Of course, Chrome will be adding a lot of this stuff soon, but there is a lot of catching up to do.

The tests themselves are a mix of loading speeds, memory usage and JavaScript speeds. Read about them in Part III.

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Windows Vista vs Windows 7 RC vs Ubuntu 9.04

July 9th, 2009

This post has been a long time coming. I installed Windows 7 RC the day after it was released, and Ubuntu the next day. Since I have an older laptop, I wanted to see how well it each would work.

My laptop is an IBM Thinkpad R52 - before the Lenovo buyout. It has an Intel Pentium M processor (1.7GHz), 1.25GB RAM and a 160GB hard disk. The disk is not the original disk, but is a Samsung ATA drive.

 Here in India, it is important to note that many of us eke out the most we can manage out of older hardware. I remember installing Windows 3.1 on a XT PC with 1MB RAM… aaah, those were the good old days! :)

But back to this comparison. The laptop originally came preloaded with Windows XP Professional. Unfortunately, it also came preloaded with a whole load of crap that IBM believed was essential to a good computing experience (NOT!). So, when I upgraded the RAM with an new 1GB chip, and I put in the new hard disk – I also decided to install Vista.

I am not one of those who does not like Vista. Yes, it sucks in a lot of ways, but in many ways it doesn’t. It is the natural progression of the Windows Product Line, with a few stupid ideas thrown in. Let me not really rant about those here. But oddly enough, it ran faster than XP (maybe because of the lack of IBM crapware).

There is an interesting aside to note here, though. On all my XP machines, I have noticed that after a few weeks/months of usage, it starts to slow down. And no matter how much you try to clean up the system, defrag, regclean and everything, it still never gets its sprightly edge back! Maybe it’s just me, but with Vista, after 8 months, I still am at the same speed I started out with – it’s not fast, but hey – it’s consistent.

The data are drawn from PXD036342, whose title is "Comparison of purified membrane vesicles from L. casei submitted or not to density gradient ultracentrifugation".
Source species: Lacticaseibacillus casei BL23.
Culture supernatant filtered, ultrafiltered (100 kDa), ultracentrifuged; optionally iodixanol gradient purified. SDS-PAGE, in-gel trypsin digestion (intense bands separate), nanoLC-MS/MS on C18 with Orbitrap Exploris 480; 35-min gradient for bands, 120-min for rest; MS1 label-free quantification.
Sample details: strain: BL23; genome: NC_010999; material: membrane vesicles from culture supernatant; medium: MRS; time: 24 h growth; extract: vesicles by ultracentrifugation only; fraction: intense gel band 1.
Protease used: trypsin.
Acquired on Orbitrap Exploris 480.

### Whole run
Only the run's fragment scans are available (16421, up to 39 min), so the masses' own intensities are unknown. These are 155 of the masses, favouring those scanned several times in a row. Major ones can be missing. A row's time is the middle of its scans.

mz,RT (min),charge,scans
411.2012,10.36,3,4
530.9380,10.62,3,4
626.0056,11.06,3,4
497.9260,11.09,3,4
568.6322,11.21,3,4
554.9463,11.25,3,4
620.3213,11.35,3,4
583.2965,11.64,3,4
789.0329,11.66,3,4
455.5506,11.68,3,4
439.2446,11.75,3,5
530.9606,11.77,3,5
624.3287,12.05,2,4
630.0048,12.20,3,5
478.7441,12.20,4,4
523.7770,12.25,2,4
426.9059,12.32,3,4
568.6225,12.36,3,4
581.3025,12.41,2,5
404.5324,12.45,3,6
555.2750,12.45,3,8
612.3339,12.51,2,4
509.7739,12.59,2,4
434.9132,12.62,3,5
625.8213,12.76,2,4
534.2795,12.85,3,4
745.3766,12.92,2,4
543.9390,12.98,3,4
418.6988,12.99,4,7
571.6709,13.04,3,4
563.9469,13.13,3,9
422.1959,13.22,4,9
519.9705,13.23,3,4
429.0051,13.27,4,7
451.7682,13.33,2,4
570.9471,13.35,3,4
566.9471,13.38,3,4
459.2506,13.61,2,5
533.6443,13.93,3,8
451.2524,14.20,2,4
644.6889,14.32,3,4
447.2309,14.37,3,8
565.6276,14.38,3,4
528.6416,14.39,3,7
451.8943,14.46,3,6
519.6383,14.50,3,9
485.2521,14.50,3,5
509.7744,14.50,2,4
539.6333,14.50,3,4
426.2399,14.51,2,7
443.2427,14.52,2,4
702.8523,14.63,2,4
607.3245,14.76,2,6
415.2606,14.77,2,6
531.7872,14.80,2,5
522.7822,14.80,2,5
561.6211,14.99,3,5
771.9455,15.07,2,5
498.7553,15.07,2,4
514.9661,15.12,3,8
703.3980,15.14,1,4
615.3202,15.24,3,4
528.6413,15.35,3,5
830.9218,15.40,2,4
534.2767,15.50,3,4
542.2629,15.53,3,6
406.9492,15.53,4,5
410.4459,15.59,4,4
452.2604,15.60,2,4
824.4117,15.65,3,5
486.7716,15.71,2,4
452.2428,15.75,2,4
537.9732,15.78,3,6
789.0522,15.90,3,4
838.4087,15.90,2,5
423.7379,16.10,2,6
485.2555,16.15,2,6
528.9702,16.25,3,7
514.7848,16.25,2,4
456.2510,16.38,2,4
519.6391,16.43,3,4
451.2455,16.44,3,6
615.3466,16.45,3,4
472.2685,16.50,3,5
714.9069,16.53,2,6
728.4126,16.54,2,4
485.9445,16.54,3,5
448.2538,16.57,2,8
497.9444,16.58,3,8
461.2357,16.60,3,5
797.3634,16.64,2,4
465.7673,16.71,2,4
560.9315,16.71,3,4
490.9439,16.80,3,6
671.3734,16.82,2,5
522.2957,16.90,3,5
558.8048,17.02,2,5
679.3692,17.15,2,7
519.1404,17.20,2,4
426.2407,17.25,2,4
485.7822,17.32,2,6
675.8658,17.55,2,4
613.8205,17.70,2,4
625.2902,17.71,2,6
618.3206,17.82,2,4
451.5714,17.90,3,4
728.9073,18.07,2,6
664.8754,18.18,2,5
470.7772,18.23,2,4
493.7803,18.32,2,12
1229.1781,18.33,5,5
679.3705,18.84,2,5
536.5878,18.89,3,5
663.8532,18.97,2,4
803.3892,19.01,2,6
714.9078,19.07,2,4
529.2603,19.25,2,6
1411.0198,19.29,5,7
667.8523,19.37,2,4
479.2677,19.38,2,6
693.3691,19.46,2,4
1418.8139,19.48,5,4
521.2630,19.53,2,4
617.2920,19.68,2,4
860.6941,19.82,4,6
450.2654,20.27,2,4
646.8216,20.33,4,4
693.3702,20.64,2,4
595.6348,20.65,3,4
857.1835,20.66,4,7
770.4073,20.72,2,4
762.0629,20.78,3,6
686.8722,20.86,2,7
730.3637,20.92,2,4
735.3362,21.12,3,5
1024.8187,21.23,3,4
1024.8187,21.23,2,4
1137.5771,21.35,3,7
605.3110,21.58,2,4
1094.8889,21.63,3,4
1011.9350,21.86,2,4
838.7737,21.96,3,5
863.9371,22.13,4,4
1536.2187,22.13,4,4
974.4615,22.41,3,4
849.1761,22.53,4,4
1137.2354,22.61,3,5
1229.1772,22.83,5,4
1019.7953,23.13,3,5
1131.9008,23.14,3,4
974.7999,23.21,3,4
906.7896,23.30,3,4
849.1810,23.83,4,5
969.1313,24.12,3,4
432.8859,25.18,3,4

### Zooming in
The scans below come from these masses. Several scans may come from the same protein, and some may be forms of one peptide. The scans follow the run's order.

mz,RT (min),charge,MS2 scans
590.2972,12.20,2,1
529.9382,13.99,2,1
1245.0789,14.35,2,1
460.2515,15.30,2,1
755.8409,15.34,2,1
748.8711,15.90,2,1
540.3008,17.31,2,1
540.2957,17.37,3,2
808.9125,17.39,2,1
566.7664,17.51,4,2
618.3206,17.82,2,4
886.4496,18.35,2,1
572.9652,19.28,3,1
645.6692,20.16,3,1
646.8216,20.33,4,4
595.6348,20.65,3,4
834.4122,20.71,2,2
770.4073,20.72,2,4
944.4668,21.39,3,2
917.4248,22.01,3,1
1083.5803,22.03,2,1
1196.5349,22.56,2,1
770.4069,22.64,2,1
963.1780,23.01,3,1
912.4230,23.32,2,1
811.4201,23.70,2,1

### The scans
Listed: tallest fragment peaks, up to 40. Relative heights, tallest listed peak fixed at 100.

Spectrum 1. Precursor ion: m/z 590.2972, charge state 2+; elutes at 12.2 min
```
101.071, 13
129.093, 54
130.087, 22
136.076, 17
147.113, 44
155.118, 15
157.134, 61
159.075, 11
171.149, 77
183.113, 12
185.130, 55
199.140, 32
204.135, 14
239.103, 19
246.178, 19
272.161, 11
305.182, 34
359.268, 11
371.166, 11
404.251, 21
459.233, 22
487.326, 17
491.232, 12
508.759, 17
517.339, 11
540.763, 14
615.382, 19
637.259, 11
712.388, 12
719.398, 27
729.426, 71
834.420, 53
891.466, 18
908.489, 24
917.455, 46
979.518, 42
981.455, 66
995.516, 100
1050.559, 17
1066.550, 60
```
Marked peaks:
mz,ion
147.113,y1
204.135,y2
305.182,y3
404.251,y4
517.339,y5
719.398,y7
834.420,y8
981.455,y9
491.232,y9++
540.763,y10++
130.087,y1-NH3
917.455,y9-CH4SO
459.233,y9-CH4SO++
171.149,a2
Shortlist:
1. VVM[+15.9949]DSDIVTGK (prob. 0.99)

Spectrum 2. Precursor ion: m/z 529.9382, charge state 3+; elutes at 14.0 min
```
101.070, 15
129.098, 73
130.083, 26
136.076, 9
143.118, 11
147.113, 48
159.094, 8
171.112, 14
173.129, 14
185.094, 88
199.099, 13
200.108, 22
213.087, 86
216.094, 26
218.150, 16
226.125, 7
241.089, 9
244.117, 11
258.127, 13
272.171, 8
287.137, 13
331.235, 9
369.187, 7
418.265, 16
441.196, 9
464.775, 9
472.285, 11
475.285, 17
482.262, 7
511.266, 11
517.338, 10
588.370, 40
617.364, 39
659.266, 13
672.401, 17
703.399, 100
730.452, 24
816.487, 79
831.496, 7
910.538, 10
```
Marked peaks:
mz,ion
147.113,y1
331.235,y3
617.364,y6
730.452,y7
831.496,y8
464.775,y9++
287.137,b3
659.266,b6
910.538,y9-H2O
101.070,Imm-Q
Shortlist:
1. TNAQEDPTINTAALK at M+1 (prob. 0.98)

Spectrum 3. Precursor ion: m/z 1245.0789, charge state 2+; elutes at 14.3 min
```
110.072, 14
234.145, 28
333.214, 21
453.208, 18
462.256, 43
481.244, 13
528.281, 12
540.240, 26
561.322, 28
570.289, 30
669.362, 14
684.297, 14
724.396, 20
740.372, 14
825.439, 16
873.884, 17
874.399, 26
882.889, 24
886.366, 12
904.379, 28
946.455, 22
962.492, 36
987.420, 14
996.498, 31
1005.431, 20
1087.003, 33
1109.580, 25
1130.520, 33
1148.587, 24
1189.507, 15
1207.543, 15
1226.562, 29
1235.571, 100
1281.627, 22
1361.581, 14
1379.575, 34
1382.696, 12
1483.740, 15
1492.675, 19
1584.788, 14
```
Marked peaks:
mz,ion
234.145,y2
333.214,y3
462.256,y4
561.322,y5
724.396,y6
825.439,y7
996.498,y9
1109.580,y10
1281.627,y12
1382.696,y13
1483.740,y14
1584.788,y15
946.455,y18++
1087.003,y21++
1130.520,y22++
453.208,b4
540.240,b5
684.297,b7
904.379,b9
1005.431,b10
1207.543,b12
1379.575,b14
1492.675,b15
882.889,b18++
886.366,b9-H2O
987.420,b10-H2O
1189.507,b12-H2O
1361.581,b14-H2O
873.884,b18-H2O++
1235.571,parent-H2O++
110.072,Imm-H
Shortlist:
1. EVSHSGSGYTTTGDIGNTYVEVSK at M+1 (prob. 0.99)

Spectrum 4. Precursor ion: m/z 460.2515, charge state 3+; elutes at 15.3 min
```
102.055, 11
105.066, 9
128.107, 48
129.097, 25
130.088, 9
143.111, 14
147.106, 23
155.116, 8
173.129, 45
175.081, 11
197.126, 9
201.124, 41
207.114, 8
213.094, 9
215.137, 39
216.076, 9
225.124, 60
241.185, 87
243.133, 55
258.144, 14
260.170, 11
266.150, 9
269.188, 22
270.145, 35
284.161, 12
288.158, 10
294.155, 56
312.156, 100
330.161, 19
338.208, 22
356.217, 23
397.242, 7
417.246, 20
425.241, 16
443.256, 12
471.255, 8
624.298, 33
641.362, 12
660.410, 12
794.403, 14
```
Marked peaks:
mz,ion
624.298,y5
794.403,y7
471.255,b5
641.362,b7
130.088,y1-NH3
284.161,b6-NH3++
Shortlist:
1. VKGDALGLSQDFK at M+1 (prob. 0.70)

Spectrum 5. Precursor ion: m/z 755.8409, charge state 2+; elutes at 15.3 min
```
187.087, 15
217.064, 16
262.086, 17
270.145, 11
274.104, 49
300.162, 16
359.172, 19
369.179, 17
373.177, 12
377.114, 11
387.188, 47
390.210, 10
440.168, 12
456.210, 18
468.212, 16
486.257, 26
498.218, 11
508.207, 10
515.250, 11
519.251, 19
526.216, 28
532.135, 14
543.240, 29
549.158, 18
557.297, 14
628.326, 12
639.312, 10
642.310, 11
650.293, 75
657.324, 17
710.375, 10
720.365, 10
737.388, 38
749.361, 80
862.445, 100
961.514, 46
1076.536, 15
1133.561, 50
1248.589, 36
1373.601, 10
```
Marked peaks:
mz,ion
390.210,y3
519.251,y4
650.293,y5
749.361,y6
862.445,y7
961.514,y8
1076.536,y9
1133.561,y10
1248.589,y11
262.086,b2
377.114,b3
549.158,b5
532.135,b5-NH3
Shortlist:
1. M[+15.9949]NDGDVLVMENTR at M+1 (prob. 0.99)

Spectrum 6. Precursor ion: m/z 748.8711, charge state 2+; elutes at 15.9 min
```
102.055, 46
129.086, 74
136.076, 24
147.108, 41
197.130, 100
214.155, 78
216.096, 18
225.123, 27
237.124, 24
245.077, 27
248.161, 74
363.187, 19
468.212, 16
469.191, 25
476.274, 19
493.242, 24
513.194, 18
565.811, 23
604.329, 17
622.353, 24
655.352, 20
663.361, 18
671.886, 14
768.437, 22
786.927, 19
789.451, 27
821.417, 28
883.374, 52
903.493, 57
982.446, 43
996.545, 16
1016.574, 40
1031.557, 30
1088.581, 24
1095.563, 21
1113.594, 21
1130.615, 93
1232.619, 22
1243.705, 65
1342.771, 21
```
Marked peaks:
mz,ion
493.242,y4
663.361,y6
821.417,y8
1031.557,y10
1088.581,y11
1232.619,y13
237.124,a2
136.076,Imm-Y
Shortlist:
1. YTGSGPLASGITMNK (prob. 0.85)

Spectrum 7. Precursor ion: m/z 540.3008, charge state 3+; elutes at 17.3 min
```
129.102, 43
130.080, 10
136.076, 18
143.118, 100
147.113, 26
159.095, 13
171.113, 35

So, now I decided to install a triple boot system (Vista, 7 and Ubuntu).

Installation

No points for guessing what happens here – Ubuntu wins hands-down! 36 min for the Ubuntu install. Unfortunately, the first disk I burned came out corrupt – even after the verify, so I had to burn a second disk. But, even if you include the total burning time, it still came to only 50 minutes (including the time to figure out the disk was corrupt).

Windows 7 RC came in a distant second – 1 hour 23 minutes and Vista came in nearly 10 minutes later at 1 hour and 31 minutes. And of course, this was not the end of the installation for either Windows OS. The drivers, the drivers… the drivers nearly drove me MAD! In fact, there is still some device on the Windows 7 system that it hasn’t yet figured out although I’ve thrown everything I had at it. But it finally works, so that’s bearable.

But the problems don’t end with installing the drivers. This laptop has an Intel 900 GMA chipset, so there is no WDDM display driver for Vista or W7RC. And there is never going to be one. And this bug I lay squarely at Microsoft’s door. If Ubuntu and even a hacked Mac OS X can run all their graphics properly on this chip, why did MS have to raise the bar so high? So, now I don’t have all the fancy whiz-bang stuff that both these OSes are supposedly famous for!

Boot Time